Dowry is an ancient custom, and its existence may well predate records of it. Dowries have a long history in Europe, South Asia, Africa and other dowry prohibition act pdf of the world. A dowry establishes a type of conjugal fund, the nature of which may vary widely.
This fund may provide an element of financial security in widowhood or against a negligent husband, and may eventually go to provide for her children. Dowries may also go toward establishing a marital household, and therefore might include furnishings such as linens and furniture. Goody notes that the sexual division of labour varies in intensive plough agriculture and extensive shifting horticulture. In sparsely populated regions where shifting cultivation takes place, most of the work is done by women. These are the societies that give brideprice. In contrast, plough agriculture is associated with private property and marriage tends to be monogamous, to keep the property within the nuclear family. Close family are the preferred marriage partners so as to keep property within the group.
There is a scholarly debate on Goody’s theory. Sylvia Yanagisko argues, for example, that there are a number of societies including parts of Japan, Southern Italy, and China, that do not support Goody’s claim that dowry is a form of female inheritance of male property. She notes that Goody’s is an evolutionary model in which these historical variables may not be the decisive factors today. Susan Mann argues, in contrast, with examples where even in late Imperial China, dowry was a form of female inheritance. Goody’s overall thesis remained pertinent in North India, although it required modification to meet local circumstances. He points out that dowry in North India is only partially used as a bride’s conjugal fund, and that a large part goes directly to the groom’s joint family. This would initially seem to discount Goody’s model, except that in North India, the joint family is composed of the groom’s parents, his married brothers and unmarried sisters, and their third generation children.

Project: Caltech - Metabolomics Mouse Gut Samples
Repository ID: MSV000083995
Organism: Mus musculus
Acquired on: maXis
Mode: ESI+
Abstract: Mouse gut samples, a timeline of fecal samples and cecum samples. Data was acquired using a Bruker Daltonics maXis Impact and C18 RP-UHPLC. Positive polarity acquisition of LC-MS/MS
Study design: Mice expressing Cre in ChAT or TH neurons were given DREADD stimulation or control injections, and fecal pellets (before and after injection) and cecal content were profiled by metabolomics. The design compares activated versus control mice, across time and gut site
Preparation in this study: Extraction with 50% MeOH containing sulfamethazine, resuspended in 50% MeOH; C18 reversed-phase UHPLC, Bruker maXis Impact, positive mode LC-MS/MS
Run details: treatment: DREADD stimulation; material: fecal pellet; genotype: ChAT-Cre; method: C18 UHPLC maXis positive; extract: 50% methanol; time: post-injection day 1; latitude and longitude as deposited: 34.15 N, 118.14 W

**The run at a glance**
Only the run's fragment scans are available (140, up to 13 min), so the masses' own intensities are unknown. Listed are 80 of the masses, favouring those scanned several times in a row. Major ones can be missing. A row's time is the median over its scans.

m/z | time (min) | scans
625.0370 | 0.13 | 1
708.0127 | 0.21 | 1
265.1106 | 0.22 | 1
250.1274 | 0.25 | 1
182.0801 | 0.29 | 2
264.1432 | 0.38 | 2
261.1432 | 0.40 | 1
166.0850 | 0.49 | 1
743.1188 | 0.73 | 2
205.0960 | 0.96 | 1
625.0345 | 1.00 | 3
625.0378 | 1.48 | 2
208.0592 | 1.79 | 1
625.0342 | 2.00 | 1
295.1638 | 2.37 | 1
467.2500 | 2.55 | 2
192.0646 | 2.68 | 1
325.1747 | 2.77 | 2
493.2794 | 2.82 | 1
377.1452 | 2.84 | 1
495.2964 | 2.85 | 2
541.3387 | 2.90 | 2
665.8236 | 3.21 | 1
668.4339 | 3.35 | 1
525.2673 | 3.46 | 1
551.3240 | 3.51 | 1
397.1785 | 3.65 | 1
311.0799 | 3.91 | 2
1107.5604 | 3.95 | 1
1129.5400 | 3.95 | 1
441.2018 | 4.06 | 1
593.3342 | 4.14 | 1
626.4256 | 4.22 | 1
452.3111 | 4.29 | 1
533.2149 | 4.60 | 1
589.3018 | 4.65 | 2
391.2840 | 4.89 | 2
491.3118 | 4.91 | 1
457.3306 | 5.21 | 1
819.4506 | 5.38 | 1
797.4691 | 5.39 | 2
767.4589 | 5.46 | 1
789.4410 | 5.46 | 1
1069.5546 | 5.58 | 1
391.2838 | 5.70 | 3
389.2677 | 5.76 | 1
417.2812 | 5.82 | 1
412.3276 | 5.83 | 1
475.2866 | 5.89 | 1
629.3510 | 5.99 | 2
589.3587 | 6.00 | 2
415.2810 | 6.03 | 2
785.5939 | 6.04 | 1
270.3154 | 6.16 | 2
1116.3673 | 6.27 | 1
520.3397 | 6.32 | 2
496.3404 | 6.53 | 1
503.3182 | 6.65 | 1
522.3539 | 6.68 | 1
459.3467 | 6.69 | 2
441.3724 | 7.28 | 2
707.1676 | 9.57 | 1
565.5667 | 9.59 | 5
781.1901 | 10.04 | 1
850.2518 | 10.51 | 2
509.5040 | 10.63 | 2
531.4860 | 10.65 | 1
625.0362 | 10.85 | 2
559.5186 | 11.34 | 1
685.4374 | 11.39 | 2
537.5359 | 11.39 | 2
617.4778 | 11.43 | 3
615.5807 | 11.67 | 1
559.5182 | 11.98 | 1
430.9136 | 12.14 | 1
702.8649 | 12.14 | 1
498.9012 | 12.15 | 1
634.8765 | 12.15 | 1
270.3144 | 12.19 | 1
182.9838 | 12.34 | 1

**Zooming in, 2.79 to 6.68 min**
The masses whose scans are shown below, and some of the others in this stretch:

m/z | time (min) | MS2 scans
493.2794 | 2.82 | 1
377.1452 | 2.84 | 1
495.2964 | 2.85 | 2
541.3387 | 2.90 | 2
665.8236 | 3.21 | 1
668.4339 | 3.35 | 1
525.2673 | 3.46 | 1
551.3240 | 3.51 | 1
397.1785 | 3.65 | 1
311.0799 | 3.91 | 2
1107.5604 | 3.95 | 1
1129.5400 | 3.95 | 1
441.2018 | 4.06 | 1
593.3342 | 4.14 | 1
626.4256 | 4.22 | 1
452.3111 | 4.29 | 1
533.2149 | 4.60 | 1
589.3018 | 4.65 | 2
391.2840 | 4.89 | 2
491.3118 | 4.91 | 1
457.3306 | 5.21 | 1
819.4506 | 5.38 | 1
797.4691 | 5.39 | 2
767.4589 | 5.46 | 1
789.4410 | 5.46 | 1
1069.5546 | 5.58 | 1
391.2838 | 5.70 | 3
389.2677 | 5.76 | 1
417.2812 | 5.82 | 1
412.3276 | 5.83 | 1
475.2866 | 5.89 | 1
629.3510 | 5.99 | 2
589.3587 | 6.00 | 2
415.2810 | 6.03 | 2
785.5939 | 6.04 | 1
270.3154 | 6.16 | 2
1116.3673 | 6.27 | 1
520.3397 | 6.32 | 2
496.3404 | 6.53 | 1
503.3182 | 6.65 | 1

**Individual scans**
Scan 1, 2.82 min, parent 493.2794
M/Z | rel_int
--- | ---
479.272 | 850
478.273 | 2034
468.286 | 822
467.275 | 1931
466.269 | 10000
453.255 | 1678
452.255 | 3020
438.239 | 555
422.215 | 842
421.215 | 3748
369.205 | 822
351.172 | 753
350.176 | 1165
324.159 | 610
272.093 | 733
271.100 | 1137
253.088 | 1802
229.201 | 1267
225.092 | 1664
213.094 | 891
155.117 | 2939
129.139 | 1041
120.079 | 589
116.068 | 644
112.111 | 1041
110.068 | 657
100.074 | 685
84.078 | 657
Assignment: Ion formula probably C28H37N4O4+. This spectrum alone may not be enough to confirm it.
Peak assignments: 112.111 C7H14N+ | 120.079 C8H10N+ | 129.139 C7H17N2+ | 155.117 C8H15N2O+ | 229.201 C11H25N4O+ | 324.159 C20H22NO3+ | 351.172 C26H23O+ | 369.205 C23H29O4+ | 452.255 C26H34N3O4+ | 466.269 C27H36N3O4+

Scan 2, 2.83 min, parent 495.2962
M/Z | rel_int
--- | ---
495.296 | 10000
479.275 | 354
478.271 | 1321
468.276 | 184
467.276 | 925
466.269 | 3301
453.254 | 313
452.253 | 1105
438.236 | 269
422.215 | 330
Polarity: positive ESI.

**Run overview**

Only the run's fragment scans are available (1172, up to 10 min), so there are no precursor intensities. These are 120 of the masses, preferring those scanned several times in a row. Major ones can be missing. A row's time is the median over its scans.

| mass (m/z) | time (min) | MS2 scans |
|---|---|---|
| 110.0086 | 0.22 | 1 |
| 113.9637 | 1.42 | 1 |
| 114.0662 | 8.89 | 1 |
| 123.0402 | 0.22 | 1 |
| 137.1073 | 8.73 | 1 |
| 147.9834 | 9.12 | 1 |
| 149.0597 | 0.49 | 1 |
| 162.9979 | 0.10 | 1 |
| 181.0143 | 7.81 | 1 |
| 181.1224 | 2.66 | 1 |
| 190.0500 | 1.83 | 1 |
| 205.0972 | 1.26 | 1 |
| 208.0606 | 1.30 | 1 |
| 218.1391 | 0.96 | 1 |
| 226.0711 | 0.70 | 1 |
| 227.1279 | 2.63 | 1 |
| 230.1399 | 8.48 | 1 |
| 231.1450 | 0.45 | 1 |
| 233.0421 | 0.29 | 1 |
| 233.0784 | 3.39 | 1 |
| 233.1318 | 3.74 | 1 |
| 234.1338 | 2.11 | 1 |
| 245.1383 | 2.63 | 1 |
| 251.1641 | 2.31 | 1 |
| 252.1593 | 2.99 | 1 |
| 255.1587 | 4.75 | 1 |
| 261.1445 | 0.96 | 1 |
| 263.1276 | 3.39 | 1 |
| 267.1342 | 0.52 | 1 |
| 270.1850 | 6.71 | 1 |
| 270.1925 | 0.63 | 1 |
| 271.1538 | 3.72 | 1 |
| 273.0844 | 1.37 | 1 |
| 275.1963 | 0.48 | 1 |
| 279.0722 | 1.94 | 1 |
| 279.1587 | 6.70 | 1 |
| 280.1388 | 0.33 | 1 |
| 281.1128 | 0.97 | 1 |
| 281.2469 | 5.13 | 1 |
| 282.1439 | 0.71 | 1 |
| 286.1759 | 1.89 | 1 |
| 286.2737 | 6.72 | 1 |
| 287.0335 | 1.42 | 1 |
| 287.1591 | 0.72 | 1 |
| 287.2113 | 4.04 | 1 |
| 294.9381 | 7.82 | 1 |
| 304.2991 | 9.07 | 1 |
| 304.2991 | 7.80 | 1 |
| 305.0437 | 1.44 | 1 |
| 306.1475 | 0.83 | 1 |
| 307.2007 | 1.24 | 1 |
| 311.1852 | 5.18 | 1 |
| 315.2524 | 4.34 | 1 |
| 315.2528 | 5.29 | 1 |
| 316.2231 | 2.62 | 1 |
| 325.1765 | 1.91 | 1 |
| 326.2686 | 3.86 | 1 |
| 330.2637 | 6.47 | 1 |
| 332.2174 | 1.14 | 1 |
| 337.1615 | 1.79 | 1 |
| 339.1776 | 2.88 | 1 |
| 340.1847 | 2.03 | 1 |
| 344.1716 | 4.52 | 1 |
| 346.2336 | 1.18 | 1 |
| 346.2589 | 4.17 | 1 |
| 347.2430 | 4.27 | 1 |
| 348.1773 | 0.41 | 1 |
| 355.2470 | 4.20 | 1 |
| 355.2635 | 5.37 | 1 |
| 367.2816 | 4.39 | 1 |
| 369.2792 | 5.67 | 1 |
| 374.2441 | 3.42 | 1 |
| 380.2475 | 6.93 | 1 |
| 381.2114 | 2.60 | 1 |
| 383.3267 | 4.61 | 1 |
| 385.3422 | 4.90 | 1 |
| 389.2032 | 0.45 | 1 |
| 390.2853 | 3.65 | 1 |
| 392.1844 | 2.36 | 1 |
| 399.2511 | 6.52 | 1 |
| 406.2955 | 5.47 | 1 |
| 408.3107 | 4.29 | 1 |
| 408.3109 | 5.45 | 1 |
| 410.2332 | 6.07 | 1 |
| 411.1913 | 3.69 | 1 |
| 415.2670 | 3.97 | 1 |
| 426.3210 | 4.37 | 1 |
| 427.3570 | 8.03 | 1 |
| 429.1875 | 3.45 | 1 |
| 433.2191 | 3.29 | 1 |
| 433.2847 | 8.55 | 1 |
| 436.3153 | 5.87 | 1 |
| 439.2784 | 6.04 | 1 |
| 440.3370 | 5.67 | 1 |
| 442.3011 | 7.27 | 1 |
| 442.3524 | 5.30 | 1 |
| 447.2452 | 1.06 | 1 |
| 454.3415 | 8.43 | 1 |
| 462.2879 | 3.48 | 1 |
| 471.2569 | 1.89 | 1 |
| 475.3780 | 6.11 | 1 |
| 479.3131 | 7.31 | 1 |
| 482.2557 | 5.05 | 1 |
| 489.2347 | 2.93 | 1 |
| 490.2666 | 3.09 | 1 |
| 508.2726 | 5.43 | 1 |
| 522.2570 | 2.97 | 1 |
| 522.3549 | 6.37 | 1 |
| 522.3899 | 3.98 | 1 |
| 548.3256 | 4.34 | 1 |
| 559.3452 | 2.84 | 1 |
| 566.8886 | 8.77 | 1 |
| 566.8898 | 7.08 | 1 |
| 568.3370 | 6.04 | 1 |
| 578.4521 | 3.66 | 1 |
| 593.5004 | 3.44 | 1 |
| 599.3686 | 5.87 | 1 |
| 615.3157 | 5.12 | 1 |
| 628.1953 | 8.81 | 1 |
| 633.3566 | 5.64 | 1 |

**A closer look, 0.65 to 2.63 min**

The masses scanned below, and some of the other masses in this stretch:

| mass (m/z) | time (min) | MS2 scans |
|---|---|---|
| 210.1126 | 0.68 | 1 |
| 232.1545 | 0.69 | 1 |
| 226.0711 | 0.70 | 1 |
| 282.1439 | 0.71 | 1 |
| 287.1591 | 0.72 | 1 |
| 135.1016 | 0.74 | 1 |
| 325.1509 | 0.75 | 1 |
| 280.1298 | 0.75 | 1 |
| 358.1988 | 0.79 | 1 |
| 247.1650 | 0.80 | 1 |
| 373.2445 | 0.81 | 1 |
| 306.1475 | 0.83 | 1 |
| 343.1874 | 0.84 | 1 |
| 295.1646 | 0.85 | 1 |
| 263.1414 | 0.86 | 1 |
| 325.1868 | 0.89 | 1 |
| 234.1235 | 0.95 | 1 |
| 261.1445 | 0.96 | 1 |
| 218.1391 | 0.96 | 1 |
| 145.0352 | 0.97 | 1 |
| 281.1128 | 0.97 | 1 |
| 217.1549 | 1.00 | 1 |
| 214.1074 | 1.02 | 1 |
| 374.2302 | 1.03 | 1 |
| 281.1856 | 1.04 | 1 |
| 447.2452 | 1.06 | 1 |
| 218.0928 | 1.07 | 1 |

But when the parents die, and the joint family partitions, this jointly held wealth was then divided among the married sons, such that ultimately, the bride’s dowry given to the joint family returned to her and her husband as their “conjugal fund. Schlegel and Eloul expanded on Goody’s model through further statistical analysis of the Ethnographic atlas. They argue that a major factor in determining the type of marriage transaction is the type of property controlled by the household. Bridewealth circulates property and women, and is typical of societies where property is limited.
Dowry concentrates property and is found in property owning classes or commercial or landed pastoral peoples. When families give dowry, they not only ensure their daughter’s economic security, they also “buy” the best possible husband for her, and son-in-law for themselves. Daughters did not normally inherit anything from their father’s estate. Instead, with marriage, they got a dowry from her parents, which was intended to offer as much lifetime security to the bride as her family could afford. In Babylonia, both bride price and dowry were practiced. However, bride price almost always became part of the dowry. In case of divorce without reason, a man was required to give his wife the dowry she brought as well as the bride price the husband gave.